Cars are not cars anymore. They are software on wheels… Machines packed with chips and sensors to make your ride more comfortable and safer. And that feels fancy, but quite far away from the autonomous vehicles we once thought we could drive by now. What is hitting the brakes on self-driving cars? And why Advanced Driving Assistance Systems (ADAS) and IoT innovation are still going to enrich the consumer experience in connected transport for the next years?
It turns out that autonomous futuristic cars are still far off. We could blame the global geopolitical situation, but the truth is there are challenges technology has not been able to solve yet. After all, Artificial Intelligence is not magic.
It’s really complicated to give AI systems common sense to deal with edge cases involving other drivers and pedestrians, such as a ball bouncing across the street followed by a running child. And this is probably the reason regulations also stay behind.
“Regulation will come in waves to protect citizens from new apps or tools which will enable more autonomy,” says Tomàs Megía, Manager at OPTIMA Catalan’s government office for the transformation of the mobility industry. “Another big question is whether big companies will keep on investing in the current scenario,” but that doesn’t mean we don’t need to “keep on running pilots to test sensors and 5G/6G”, he adds.
In fact, Europe is expected to achieve a full 5G coverage by 2030 and is focusing on the Bologna-Munich corridor (600 km over three countries) and the Horizon2020-funded project 5G-CARMEN to deliver safer and greener transportation.
In the US, where companies like Alphabet (Google) and Amazon have been piloting autonomous vehicles in cities for several years and where some accidents have occurred, there are mixed views about the deployment of driverless cars. A Recent Pew Research survey says proponents claim they could reduce the stress of commuting, among other benefits, while critics point out that they have the potential to hurt even more the environment by making car travel easier.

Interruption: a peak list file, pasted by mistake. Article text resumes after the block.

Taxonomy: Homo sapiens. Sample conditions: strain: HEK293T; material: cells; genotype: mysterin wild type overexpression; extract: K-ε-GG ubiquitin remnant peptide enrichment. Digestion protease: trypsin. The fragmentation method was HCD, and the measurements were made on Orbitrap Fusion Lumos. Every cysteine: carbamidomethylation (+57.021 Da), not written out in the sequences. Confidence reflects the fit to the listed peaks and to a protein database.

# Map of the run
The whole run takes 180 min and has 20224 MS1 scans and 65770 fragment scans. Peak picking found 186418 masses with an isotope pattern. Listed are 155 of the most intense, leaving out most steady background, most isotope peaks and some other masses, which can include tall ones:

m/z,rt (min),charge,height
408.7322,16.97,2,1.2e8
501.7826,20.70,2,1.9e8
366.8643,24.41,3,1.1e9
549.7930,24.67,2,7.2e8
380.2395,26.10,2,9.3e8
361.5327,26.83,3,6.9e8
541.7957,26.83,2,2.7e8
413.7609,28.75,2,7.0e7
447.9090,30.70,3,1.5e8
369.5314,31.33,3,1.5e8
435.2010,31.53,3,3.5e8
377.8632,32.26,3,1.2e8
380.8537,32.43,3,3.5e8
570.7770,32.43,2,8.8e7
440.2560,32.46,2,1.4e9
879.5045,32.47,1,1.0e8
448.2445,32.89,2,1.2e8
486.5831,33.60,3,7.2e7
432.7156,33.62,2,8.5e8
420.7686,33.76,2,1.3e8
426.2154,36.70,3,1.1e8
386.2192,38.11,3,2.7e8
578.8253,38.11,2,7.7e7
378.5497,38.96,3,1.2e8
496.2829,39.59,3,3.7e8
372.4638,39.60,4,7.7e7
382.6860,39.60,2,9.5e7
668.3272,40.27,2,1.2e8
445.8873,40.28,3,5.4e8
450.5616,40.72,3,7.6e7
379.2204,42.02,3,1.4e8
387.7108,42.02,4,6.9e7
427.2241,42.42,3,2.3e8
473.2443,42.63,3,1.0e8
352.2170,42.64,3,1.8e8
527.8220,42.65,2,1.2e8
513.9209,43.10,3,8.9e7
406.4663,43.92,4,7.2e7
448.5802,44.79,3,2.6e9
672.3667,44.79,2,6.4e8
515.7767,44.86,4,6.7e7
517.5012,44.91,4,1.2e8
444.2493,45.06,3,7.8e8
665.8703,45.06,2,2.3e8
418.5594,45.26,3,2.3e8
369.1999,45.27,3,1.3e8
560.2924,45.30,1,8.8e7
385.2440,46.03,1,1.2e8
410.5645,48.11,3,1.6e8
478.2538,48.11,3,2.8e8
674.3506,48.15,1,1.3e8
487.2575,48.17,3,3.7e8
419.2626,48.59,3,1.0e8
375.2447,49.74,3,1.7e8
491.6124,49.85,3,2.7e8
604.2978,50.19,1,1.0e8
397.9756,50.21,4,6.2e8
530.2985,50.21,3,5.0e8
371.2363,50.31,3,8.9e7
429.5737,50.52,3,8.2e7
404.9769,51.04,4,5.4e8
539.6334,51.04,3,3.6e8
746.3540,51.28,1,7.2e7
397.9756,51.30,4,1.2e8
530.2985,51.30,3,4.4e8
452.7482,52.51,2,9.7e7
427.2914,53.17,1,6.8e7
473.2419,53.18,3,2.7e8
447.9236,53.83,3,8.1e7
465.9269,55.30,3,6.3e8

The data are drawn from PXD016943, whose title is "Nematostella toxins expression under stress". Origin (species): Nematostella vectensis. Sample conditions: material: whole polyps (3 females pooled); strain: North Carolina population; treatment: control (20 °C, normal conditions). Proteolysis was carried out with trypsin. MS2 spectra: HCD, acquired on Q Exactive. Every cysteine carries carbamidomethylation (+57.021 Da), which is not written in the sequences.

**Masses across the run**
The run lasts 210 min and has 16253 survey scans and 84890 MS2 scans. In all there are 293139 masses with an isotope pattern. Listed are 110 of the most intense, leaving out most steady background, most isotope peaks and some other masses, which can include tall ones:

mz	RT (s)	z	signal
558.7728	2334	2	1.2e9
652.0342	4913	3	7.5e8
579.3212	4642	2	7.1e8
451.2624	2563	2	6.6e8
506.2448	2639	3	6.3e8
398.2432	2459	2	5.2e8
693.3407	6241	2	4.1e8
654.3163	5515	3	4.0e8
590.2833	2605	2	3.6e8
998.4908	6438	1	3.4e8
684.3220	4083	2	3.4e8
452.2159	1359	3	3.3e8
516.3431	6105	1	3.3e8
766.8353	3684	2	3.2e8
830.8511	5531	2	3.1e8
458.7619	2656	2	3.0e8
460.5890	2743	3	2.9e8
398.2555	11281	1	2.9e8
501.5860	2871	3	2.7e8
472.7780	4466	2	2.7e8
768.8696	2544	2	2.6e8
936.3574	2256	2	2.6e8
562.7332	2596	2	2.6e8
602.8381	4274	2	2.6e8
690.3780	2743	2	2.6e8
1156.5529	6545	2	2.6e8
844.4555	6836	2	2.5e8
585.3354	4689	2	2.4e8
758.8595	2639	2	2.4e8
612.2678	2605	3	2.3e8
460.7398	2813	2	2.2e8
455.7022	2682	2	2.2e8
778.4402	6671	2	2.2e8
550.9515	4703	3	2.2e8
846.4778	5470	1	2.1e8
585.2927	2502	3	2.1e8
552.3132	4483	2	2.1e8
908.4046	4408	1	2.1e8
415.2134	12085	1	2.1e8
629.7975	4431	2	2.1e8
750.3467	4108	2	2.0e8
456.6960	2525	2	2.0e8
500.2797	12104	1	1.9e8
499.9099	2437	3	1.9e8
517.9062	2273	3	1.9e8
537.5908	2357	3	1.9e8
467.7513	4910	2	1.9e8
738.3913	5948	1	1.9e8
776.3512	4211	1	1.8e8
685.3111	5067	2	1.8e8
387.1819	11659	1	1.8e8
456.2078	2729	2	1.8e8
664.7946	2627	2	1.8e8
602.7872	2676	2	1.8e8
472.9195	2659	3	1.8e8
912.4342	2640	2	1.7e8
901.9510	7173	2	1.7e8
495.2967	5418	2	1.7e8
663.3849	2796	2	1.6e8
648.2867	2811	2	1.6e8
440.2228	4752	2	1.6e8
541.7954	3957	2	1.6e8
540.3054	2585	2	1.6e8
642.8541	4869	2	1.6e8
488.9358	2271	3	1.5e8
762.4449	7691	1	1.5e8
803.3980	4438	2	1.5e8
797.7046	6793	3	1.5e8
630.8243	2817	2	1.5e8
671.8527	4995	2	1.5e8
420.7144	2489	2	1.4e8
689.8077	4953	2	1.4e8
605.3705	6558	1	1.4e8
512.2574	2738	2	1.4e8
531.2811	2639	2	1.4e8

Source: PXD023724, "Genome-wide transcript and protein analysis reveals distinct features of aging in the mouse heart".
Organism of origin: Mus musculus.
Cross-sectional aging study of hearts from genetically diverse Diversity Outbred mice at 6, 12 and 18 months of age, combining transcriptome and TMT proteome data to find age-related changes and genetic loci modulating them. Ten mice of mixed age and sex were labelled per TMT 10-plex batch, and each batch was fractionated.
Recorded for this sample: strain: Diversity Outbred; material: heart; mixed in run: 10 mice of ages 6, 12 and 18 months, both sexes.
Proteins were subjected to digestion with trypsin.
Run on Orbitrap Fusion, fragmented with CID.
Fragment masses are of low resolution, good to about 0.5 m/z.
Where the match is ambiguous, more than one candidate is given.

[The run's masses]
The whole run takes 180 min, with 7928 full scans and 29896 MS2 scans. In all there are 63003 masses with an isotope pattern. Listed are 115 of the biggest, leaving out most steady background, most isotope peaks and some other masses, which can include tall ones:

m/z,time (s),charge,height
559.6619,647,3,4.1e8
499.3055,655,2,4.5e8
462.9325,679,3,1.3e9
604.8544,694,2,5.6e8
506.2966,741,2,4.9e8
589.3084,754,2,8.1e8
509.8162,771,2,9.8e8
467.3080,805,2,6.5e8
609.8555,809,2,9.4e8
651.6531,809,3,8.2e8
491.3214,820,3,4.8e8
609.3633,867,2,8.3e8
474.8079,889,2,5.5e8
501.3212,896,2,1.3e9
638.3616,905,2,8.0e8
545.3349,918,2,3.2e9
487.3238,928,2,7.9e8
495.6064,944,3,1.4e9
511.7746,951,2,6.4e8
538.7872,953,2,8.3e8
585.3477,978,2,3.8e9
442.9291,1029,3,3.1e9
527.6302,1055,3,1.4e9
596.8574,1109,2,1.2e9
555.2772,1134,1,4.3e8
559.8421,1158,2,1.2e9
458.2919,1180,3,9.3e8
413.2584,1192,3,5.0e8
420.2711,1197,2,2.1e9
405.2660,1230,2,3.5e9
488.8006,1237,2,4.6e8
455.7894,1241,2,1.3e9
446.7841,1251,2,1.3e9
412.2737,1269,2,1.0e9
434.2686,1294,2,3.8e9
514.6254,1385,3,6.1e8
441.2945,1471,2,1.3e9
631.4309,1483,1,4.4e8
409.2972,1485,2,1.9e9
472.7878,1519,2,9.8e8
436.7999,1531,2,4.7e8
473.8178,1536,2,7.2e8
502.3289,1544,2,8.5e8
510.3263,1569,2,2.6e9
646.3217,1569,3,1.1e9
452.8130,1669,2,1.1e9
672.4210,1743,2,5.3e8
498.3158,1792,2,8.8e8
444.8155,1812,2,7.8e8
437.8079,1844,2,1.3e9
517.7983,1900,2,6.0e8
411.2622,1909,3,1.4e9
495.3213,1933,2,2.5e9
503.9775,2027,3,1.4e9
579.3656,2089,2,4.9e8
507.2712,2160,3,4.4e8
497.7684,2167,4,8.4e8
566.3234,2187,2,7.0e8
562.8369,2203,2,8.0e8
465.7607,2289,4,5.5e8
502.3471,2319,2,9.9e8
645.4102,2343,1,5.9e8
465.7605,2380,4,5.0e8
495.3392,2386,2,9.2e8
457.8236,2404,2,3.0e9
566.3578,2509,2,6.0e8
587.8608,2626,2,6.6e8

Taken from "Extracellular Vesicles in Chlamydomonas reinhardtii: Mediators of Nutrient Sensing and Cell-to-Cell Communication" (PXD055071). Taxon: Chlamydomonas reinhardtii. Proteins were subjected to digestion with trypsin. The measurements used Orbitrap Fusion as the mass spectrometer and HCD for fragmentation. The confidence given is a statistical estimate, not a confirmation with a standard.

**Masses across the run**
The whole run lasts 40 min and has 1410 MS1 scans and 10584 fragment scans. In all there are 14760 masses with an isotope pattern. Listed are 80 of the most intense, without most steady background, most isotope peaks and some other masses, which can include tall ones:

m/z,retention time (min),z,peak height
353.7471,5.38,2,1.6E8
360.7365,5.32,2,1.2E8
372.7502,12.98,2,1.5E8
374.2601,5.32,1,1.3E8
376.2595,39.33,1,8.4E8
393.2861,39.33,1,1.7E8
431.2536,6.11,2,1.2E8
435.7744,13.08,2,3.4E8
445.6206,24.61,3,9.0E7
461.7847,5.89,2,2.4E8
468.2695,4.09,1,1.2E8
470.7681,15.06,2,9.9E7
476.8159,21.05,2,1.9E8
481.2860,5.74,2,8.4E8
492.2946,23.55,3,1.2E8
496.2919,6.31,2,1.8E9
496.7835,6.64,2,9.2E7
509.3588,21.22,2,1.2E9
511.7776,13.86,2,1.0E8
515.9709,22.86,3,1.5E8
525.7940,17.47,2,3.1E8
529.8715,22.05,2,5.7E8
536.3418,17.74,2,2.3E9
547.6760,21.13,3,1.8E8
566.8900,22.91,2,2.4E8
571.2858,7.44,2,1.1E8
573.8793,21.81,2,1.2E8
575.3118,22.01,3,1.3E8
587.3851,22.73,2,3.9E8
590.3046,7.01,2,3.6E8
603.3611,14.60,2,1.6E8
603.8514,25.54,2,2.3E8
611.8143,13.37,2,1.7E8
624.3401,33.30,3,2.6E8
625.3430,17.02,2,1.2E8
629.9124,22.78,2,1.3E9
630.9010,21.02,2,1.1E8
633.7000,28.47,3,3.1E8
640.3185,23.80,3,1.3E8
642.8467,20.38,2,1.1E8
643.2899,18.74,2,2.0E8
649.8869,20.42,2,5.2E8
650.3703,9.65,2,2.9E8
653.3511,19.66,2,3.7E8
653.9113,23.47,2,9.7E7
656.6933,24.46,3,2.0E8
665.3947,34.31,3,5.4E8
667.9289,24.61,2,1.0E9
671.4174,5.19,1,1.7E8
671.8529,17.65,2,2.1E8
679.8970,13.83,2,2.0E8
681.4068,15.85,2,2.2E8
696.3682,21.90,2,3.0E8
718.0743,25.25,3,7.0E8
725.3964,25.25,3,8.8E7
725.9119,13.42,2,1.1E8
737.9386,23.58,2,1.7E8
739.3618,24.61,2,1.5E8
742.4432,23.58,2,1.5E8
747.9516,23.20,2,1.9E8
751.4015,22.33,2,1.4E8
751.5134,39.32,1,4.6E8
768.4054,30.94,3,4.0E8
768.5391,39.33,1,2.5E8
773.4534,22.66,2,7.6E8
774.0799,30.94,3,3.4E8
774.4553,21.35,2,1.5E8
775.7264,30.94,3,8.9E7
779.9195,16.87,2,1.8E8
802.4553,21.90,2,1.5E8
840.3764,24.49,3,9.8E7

Be as it may, Laia Pagès, researcher at CARNET, the Mobility hub created by the Polytechnic University of Catalonia, VG Group Research and SEAT, is convinced that “autonomous cars can greatly improve our lives by improving road safety, reducing emissions through platooning techniques – a method for driving a group of vehicles together-; reducing congestion in cities and buying some time to do other things”.
In any case, IoT is bringing more accuracy and safety to connected vehicles through sensors enabling real-time tracking, crash prevention techniques and route optimization, therefore Advance Driving Assistance. Not just for cars, but also delivery for robots and drones. Pagès highlights that CARNET has successfully conducted pilot tests with Ona, a delivery robot, in Barcelona (Spain) and Hamburg (Germany). The company Alibaba deployed 1,000 delivery robots across China in 2021 and claims they will enable to overcome the problem of last-mile shipping.
No need to say these advancements also raise concerns about security and privacy as there is a great bunch of data being collected from sensors feeding information to other systems, such as the Collision Avoidance System (CAS) or parking assistance, and sensors to interpret the environment (LIDAR, Radar, GNSS, Cameras, Optical Sensors…). But this is another matter.
The IOT Solutions World Congress (IOTSWC), to be held in Barcelona 31 January-2 February 2023, will be digging in all these questions. This edition includes a Connected Transport track to discuss where the true disruption really is.
The goal is that the stakeholders are able to navigate the paradigm shift in the automotive and intelligent transportation industry beyond new sensors enabling to detect obstacles past line of sight and protocols combining vehicle-to-vehicle (V2V) and vehicle-to-infrastructure (V2I) communications. Don’t be mistaken by acronyms. It’s all about game-changing technologies to drive a safer road to the future.
By Anna Solana